Dissecting Most Crucial Matchups in Miami's Week 7 Contest with Buffalo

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Dissecting Most Crucial Matchups in Miami's Week 7 Contest with Buffalo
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After a hopefully refreshing and enriching bye week, the Miami Dolphins are set to square off against the Buffalo Bills in Week 7. The Bills' trip to Miami marks the Fins' first divisional game of the season, and it's beginning to look like a must-win. 

The Dolphins skidded into the bye week on a two-game losing streak after winning their first three. Battered, beaten and dejected, Miami entered its off week with a stormy cloud over its head, accompanied by doubt from disappointed fans. 

Miami must come out and beat Buffalo to regain its momentum. The Dolphins are still (in this writer's opinion) capable of being a good team this year that finds their way into the playoffs. However, a loss to a wounded Buffalo team that's missing its starting quarterback would send Miami crashing down to Earth and lead us to question the makeup of this team. 

On paper, the Dolphins appear to be the superior squad. To prove that they are, they'll have to win three crucial matchups on Sunday. 

 

Jonathan Martin, LT vs. Mario Williams, DE 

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Whoever wins this matchup stands a good chance of winning the game. Scoff at first, but consider the Dolphins' protection woes after five games. They've allowed 24 sacks, which puts them at third most in the league. There's a good chance they'd still be leading that category had they played last weekend.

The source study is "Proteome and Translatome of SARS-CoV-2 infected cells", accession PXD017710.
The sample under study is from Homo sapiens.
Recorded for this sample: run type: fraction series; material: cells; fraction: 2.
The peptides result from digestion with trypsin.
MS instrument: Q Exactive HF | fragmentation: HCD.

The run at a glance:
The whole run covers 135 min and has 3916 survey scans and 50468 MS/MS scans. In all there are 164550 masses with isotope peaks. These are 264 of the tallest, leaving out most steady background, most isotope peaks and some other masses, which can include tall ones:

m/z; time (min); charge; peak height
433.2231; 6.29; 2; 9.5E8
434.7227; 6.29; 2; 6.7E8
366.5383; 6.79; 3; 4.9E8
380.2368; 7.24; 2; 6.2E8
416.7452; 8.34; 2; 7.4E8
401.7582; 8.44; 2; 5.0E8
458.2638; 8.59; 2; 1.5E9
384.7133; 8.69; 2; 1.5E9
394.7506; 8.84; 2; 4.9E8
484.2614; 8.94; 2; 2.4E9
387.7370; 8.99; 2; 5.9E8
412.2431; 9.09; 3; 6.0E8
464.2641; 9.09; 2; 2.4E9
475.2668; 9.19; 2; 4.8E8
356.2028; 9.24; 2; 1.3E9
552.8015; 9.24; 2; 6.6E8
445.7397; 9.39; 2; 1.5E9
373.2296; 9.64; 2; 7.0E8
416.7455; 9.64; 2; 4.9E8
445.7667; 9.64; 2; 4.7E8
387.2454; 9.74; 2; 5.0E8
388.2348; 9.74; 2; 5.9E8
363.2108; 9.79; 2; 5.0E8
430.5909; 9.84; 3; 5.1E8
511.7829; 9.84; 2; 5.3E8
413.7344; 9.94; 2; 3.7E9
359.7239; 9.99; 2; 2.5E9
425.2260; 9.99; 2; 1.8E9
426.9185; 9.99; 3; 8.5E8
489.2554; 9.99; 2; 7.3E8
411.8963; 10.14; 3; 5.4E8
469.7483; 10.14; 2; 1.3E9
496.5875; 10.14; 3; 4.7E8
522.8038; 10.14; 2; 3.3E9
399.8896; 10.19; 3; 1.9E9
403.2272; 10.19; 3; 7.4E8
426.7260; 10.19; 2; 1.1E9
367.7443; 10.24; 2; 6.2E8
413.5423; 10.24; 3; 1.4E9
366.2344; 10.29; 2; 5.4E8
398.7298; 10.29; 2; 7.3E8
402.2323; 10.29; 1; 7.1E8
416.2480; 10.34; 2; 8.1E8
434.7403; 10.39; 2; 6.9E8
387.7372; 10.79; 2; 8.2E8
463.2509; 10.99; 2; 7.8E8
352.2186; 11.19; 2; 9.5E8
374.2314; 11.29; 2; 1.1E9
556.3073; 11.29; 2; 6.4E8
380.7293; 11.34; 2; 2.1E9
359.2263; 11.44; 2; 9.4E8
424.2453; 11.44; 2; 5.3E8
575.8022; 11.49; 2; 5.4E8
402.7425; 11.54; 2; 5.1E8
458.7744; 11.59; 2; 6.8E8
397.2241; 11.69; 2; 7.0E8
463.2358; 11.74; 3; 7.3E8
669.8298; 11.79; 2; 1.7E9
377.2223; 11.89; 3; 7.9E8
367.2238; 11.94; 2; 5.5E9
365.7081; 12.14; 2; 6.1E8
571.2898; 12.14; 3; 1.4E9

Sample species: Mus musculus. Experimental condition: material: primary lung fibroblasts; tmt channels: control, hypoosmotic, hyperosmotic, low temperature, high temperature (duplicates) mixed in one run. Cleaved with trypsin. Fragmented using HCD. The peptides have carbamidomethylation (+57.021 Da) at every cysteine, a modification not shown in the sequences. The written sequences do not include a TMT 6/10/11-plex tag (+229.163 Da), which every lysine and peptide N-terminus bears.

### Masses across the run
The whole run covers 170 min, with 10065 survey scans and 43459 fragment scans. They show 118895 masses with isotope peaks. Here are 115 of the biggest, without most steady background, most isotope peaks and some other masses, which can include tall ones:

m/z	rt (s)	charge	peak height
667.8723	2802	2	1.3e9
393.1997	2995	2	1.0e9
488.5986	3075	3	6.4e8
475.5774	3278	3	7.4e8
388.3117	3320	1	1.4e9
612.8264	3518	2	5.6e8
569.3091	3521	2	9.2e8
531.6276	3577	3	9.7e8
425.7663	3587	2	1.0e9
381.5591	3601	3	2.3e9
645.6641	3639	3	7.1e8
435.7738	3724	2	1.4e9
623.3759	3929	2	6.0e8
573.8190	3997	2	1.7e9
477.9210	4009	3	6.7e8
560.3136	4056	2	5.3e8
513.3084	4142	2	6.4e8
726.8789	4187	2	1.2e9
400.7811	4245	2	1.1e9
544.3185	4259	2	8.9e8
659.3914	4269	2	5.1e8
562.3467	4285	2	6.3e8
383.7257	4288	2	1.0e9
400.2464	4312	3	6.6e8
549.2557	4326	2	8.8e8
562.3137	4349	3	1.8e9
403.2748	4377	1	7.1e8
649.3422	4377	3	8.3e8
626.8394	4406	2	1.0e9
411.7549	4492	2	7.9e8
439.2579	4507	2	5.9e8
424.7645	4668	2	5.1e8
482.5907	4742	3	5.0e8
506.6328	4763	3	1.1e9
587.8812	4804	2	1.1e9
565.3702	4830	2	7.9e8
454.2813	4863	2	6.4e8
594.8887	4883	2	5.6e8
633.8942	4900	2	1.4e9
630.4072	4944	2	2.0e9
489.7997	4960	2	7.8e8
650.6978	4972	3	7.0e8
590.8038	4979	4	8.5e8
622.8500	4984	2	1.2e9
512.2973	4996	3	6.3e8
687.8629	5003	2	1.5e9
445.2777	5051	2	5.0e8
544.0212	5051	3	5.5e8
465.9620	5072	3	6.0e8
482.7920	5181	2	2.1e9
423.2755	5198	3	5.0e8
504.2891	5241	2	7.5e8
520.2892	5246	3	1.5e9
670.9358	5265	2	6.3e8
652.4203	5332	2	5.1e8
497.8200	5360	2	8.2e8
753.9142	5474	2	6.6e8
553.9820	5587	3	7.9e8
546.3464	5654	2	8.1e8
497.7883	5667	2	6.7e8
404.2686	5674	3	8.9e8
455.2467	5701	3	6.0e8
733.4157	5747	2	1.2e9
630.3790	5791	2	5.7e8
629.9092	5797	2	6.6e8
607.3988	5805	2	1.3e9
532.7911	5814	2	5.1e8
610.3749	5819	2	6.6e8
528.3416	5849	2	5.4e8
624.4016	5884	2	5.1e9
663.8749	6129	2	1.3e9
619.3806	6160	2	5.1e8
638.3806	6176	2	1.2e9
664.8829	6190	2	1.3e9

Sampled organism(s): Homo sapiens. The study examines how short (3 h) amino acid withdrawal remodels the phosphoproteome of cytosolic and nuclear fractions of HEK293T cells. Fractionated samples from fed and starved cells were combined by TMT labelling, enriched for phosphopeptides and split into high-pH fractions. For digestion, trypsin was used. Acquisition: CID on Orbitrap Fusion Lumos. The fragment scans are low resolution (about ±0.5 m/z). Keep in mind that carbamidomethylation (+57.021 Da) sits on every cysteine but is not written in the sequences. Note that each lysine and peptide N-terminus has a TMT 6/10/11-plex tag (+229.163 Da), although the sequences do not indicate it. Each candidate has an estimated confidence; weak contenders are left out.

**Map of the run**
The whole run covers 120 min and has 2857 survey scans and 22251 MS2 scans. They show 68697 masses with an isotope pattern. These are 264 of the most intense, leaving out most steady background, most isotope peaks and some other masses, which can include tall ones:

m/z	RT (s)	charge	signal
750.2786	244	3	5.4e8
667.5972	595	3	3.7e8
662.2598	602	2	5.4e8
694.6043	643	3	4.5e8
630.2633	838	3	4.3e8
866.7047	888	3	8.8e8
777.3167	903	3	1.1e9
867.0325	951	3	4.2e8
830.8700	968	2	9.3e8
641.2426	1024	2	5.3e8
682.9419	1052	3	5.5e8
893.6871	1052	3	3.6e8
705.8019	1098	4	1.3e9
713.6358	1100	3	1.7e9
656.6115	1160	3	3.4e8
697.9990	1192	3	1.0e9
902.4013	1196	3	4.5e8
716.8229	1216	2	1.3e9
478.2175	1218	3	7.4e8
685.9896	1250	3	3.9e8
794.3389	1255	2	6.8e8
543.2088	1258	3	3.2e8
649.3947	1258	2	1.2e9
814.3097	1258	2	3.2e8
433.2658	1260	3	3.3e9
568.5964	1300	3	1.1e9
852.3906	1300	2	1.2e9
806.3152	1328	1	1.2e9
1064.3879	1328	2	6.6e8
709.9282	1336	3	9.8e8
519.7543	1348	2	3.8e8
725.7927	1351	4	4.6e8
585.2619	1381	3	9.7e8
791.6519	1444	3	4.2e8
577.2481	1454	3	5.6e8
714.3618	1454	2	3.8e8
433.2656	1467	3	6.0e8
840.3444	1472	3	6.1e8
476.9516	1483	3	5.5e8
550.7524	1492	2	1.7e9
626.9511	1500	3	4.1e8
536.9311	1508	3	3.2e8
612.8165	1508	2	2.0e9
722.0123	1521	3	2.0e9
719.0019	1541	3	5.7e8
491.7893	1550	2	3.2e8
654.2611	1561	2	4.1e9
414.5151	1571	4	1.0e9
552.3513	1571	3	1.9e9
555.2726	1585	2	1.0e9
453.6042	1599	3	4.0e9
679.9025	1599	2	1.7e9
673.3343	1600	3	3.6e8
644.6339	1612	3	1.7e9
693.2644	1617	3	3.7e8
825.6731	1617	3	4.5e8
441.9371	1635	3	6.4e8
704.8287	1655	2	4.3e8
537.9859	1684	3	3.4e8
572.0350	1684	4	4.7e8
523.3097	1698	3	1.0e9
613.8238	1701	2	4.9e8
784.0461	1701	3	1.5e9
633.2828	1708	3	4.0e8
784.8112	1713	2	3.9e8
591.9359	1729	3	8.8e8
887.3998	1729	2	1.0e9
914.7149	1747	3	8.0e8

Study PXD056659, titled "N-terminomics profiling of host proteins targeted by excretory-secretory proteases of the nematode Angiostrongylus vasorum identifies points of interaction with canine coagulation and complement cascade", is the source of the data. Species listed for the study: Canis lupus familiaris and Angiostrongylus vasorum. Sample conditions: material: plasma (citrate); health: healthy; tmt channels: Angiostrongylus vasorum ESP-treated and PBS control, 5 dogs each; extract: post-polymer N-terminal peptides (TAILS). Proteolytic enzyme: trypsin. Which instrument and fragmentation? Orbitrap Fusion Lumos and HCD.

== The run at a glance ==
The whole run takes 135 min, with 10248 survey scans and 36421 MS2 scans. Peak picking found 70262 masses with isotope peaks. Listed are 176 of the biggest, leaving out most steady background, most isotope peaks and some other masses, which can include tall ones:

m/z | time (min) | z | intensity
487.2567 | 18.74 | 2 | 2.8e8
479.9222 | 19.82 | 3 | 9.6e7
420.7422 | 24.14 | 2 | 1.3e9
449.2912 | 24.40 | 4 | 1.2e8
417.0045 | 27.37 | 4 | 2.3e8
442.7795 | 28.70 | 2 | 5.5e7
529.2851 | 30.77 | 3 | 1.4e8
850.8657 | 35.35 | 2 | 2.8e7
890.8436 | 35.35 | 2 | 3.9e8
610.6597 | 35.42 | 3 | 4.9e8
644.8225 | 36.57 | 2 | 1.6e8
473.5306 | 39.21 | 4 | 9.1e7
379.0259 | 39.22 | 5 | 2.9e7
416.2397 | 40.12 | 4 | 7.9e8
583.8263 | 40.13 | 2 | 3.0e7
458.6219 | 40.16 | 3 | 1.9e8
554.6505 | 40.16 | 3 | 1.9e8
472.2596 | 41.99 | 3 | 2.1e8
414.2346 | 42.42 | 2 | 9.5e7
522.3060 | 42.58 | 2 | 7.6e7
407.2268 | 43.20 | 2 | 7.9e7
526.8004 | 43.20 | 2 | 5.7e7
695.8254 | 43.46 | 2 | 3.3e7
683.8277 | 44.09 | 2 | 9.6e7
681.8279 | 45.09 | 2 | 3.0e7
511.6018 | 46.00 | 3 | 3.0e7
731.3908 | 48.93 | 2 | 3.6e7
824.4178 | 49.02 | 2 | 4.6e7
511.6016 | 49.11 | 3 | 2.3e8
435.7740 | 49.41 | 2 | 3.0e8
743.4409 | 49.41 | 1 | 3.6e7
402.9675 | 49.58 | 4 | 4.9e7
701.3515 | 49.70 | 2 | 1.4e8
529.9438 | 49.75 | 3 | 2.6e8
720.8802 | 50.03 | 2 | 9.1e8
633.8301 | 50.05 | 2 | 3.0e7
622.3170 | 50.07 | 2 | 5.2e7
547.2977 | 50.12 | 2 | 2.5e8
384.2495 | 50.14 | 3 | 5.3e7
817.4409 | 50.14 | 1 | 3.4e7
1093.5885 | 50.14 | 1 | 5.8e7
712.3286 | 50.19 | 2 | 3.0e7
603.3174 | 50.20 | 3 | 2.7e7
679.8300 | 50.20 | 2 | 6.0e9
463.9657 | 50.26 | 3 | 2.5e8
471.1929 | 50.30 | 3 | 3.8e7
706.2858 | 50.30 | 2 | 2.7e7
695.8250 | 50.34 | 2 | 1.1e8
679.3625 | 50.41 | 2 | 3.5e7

Meanwhile, Mario Williams is third in the league with eight sacks so far. Jonathan Martin alone has allowed six sacks. When Martin took over at left tackle following Jake Long's injury last year, the young tackle struggled against talented pass-rushers. 

Williams holds a plus-1.5 pass-rush grade from Pro Football Focus (subscription required). Meanwhile, Martin holds a plus-2.8 pass-block grade, despite his six sacks. 

Dolphins quarterback Ryan Tannehill has looked like an improved and mature player this year, but the offensive line hasn't done him any favors. While not every hit he's taken has been on the line, the majority have been.

It's a problem when the guy whom a franchise is banking for the next decade is getting clobbered all game. 

The Bills haven't been great against the pass this year, either. At 22nd in the league, they've given up 270.8 yards per game.

Tannehill is averaging just over that (276) per game. However, it hasn't always been enough to win, as shown by the Fins' last two games. In both those games, pressure was an issue.

Look no further than Miami's final drive against the Baltimore Ravens. Tannehill and company nearly mounted their second game-winning drive this year, but a sack on the final series pushed back Caleb Sturgis' field-goal attempt. The rookie missed his first kick as the Dolphins sunk. 

With a pass-rush threat like Williams on the opposing side, it's easy to envision a similarly disastrous outcome this week if Miami isn't careful. If the Dolphins can't keep Williams out of the backfield and off Tannehill, they could find themselves on the wrong side of an upset. 

 

Paul Soliai, DT vs. C.J. Spiller, RB and Fred Jackson, RB